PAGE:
Even before he became President, Barack Obama promised the American people his would be the most open, transparent administration in history. Unfortunately, his administration's record doesn't match his campaign rhetoric. Now, on the eve of one of the most important Supreme Court arguments in our nation's history, the stonewalling that has become the hallmark of the Obama administration may call into question the legitimacy of the court's ultimate decision.
The court is about to hear arguments over whether the president's signature political achievement, the health care reform law, is constitutional or not. The issue has split federal judges throughout the country, with some upholding the law and others striking it down. At the heart of the case is whether Congress has unlimited power to control people's lives or whether the Constitution places limits, enforced by the courts, on congressional and presidential power. Those arguments will be held March 26 before a panel of nine justices that includes the president's former chief lawyer to the Supreme Court, the newest justice of the court, Elena Kagan.
The Affordable Care Act became law on March 23, 2010, and legal challenges were filed almost immediately. At the time, Justice Kagan was serving as the administration's chief legal adviser on challenges to federal law, especially Supreme Court challenges. It would have been her job to consult with and advise the administration on how best to defend the new law.
Justice Kagan was nominated to the Supreme Court on May 10, 2010. What Congress and the American people want to know is what role then-Solicitor General Kagan played prior to her nomination.
The House Judiciary Committee, along with its Senate counterpart, is the legislative guardian of our Constitution. As chairman of the committee, I have sought to make public the facts relating to whether Justice Kagan should participate in the Supreme Court's consideration of this important subject. For eight months, I have sought information from the Justice Department regarding what, if any, role Justice Kagan may have played in discussions about the constitutionality and prospective litigation over the president's health care law.
Since July 2011, I have written Attorney General Eric H. Holder Jr. on five occasions requesting that the Justice Department provide relevant documents and emails and produce witnesses for interviews. But instead of working to quiet questions by disclosing the facts about Justice Kagan's prior health care reform-related work, the department has been stonewalling Congress, fueling speculation that there is something to hide.
The rules regarding recusal are clear. The current recusal law, enacted in 1974, bars justices from hearing certain cases in which they were involved as government lawyers. If Justice Kagan participated in legal or procedural discussions regarding the health care law challenge, she should be recused from ruling on the case. The intent of recusal is to prevent any personal or professional bias that may impact a justice's decision.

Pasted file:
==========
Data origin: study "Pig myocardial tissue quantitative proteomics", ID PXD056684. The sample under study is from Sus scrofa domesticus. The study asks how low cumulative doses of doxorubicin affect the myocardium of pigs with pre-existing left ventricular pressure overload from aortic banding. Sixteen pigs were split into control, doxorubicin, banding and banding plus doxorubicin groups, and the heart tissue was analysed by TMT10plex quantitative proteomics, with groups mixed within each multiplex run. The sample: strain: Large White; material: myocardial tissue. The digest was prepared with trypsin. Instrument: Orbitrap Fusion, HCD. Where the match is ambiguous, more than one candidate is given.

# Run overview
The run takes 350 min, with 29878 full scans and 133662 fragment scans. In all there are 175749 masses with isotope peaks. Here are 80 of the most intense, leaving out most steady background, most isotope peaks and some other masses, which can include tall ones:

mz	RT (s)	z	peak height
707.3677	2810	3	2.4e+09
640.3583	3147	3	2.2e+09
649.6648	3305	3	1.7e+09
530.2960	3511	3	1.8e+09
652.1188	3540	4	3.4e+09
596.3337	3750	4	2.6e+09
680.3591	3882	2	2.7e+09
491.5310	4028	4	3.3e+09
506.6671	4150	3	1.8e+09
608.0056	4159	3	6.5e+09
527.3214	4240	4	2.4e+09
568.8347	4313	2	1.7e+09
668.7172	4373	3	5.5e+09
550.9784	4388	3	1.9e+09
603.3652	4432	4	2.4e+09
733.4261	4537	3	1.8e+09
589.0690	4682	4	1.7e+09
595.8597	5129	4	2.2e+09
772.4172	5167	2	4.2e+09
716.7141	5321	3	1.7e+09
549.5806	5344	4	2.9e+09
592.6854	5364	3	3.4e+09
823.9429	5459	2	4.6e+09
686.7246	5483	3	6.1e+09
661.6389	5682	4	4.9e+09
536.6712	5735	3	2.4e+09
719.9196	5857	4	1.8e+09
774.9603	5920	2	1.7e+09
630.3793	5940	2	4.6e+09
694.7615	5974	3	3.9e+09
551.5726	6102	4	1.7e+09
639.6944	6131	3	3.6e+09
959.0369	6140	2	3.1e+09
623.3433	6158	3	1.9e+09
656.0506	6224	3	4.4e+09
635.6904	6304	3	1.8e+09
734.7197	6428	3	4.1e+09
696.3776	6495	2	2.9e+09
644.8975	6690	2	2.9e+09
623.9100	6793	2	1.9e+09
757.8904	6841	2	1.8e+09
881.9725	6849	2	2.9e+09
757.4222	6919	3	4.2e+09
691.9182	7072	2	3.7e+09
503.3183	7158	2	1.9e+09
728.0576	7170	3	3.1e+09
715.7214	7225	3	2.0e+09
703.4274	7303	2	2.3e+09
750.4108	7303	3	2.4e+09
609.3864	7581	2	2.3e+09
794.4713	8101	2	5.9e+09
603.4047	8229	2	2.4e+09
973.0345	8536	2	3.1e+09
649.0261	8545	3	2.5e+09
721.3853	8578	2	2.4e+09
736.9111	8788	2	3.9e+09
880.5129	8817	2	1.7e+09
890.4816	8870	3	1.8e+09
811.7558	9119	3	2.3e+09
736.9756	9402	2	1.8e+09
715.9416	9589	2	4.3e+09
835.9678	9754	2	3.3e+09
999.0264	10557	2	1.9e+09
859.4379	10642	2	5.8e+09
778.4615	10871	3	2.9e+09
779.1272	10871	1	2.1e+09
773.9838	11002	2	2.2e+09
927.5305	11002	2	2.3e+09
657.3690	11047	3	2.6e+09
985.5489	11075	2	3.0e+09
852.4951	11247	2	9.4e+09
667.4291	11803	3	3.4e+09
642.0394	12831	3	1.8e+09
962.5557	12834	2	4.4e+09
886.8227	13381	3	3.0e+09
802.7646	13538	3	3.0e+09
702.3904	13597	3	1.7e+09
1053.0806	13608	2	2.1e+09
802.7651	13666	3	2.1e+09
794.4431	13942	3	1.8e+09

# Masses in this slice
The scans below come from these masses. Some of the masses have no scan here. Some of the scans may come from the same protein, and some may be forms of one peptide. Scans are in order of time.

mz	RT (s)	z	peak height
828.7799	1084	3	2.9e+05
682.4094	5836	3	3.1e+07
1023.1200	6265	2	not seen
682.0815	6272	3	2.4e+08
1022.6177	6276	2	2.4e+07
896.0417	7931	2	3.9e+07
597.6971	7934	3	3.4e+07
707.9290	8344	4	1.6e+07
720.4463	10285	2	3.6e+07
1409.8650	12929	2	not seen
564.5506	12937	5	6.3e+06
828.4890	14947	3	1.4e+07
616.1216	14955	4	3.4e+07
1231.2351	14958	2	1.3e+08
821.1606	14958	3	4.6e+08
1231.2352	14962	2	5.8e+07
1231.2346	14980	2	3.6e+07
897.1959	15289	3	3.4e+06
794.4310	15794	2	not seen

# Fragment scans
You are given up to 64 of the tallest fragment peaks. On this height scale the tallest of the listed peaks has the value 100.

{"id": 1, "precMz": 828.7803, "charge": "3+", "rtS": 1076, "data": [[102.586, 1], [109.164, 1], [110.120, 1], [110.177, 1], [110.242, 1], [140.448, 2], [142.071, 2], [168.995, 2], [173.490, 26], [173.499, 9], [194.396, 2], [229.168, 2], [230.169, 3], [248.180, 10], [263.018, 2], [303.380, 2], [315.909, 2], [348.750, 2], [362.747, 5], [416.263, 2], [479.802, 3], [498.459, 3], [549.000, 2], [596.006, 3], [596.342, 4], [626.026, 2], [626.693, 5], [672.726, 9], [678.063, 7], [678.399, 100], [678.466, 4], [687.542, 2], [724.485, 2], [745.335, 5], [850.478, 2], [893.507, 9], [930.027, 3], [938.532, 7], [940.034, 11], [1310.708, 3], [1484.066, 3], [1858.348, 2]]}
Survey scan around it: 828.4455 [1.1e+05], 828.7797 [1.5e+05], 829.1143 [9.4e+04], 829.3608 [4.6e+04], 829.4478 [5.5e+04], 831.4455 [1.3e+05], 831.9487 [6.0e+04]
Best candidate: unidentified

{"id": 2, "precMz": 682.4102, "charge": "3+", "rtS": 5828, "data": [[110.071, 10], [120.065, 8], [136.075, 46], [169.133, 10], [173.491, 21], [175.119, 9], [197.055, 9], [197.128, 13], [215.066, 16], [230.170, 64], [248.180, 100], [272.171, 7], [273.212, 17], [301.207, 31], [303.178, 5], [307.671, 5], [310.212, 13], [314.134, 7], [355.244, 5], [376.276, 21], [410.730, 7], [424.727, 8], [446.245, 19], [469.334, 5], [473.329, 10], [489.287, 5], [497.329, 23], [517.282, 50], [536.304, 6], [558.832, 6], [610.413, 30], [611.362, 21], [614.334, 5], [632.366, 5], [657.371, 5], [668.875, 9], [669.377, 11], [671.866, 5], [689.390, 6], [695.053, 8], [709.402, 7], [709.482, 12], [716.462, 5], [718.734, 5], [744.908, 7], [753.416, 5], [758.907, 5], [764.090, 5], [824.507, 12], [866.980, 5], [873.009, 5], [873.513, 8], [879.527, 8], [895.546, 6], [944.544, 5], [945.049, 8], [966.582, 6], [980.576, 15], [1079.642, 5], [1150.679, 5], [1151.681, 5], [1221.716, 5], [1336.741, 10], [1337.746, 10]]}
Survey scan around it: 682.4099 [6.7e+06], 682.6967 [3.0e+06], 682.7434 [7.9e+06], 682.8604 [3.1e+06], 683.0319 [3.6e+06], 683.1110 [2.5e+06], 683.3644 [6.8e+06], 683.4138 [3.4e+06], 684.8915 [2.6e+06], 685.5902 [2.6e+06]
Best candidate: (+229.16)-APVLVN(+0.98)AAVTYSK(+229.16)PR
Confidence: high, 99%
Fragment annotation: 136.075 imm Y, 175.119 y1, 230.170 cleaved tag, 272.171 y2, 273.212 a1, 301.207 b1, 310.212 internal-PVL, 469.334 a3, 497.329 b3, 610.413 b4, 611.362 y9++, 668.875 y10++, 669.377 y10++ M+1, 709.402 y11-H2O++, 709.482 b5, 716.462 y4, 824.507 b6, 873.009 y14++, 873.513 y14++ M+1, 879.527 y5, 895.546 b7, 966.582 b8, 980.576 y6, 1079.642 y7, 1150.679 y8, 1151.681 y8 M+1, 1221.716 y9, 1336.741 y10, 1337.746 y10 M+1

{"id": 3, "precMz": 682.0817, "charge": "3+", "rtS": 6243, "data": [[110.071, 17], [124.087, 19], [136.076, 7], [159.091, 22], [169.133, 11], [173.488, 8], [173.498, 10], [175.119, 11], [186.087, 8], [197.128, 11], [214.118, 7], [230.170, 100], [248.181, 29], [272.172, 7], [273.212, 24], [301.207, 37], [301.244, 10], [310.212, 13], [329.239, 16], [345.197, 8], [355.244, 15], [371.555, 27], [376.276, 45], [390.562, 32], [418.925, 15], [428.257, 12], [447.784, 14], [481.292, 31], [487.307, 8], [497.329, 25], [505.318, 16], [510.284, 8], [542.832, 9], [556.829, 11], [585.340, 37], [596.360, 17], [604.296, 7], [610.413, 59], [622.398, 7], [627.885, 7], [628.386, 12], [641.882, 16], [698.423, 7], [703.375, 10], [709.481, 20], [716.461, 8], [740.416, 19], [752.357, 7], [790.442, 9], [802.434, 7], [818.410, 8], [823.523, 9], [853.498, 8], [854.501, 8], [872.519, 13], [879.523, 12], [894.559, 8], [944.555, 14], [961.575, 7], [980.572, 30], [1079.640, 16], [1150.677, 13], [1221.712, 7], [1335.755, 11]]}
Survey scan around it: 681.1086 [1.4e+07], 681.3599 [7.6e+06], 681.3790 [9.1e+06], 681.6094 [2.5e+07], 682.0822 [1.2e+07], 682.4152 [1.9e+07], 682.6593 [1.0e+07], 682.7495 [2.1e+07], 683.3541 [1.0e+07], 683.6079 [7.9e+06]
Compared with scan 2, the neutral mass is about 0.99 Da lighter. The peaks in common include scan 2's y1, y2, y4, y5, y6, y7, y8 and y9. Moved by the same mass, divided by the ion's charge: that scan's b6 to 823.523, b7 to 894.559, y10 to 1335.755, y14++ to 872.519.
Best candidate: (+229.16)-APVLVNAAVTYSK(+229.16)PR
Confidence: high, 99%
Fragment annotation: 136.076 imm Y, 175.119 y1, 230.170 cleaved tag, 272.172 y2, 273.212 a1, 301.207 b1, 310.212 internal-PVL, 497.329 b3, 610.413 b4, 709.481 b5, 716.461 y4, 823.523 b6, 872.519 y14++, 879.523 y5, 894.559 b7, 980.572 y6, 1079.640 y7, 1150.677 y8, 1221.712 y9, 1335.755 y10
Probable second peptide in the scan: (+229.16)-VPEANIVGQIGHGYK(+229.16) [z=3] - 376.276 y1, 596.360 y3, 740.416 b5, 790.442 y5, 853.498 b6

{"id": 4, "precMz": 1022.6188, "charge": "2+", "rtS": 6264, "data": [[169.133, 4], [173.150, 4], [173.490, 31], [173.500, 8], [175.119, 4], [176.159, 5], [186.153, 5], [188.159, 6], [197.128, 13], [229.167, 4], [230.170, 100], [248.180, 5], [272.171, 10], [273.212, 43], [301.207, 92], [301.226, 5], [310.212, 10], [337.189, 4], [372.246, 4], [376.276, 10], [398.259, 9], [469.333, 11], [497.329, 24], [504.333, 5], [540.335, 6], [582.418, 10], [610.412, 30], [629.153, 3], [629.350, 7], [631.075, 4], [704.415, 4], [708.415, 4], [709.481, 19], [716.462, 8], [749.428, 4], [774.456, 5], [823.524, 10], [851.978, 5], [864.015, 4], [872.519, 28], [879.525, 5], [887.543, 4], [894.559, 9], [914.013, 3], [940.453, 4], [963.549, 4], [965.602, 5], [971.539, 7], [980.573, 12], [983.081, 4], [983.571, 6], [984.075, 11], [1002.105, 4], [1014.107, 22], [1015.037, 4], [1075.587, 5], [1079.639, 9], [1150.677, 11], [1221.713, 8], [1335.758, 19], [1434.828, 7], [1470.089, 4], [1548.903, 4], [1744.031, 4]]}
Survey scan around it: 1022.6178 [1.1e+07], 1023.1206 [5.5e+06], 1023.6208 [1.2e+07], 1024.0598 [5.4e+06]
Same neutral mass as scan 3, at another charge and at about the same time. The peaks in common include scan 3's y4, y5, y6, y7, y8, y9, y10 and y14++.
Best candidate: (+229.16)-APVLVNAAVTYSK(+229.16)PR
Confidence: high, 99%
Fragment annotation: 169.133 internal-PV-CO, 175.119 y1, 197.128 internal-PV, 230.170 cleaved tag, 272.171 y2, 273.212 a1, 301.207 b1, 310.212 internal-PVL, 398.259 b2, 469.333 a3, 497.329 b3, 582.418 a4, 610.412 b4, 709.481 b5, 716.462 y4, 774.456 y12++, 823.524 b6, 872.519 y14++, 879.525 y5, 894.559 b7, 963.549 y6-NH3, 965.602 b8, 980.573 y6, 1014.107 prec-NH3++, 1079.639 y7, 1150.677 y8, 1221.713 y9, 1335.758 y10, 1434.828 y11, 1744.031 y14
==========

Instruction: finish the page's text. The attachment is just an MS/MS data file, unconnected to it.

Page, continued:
The administration claims that Justice Kagan was walled off from discussions and therefore is eligible to hear the case. But emails and documents released last year bring the administration's assertions into question.
For example, the administration released a chain of then-Solicitor General Kagan's emails dated March 21, 2010, under the subject line "Health care litigation meeting." There also is material from Golden Gate, a case with a "possible nexus to the health care bill," in which Justice Department lawyers have acknowledged that Justice Kagan "substantially participated" when she served as solicitor general.
If Justice Kagan received emails discussing a meeting on possible litigation over Obamacare, Congress and the American people have a right to know what was in those emails.
But the administration has refused to release the content of the March 21 email chain because it "includes a DOJ attorney's thoughts on a legal issue ... regarding the expected [health care] litigation." Saying these emails should be withheld because they include legal deliberations over the health care law directly contradicts the attorney general's claims that Justice Kagan was not involved with discussions on the topic.
Instead of honoring its obligation to cooperate in congressional oversight, the department refuses to provide the requested information. At a hearing in December, I questioned Mr. Holder until he finally conceded the department has failed to assert any legal privilege justifying its noncooperation.
The department has given no good, justifiable reason to deny this congressional request. The administration still refuses to release the relevant documents. This perpetual stonewalling is not just bad governing; it proves that the president's campaign promises of openness and transparency were empty.
There is always tension between the Justice Department and its congressional overseers. That tension is built into the separation of powers. What is especially problematic in this instance is that the department's intransigence is harming the judicial branch.
The Justice Department needs to air the facts to end the speculation. If it doesn't, the resulting suspicions about the court's ultimate ruling may harm and weaken the court as an institution. That is a price we should all hope the attorney general is unwilling to pay. He still has time to produce the information on whether Justice Kagan had anything to do with the health care litigation when she was at the department, but that time is quickly slipping away.
Rep. Lamar Smith, Texas Republican, is chairman of the House Judiciary Committee, which oversees the Justice Department and federal courts.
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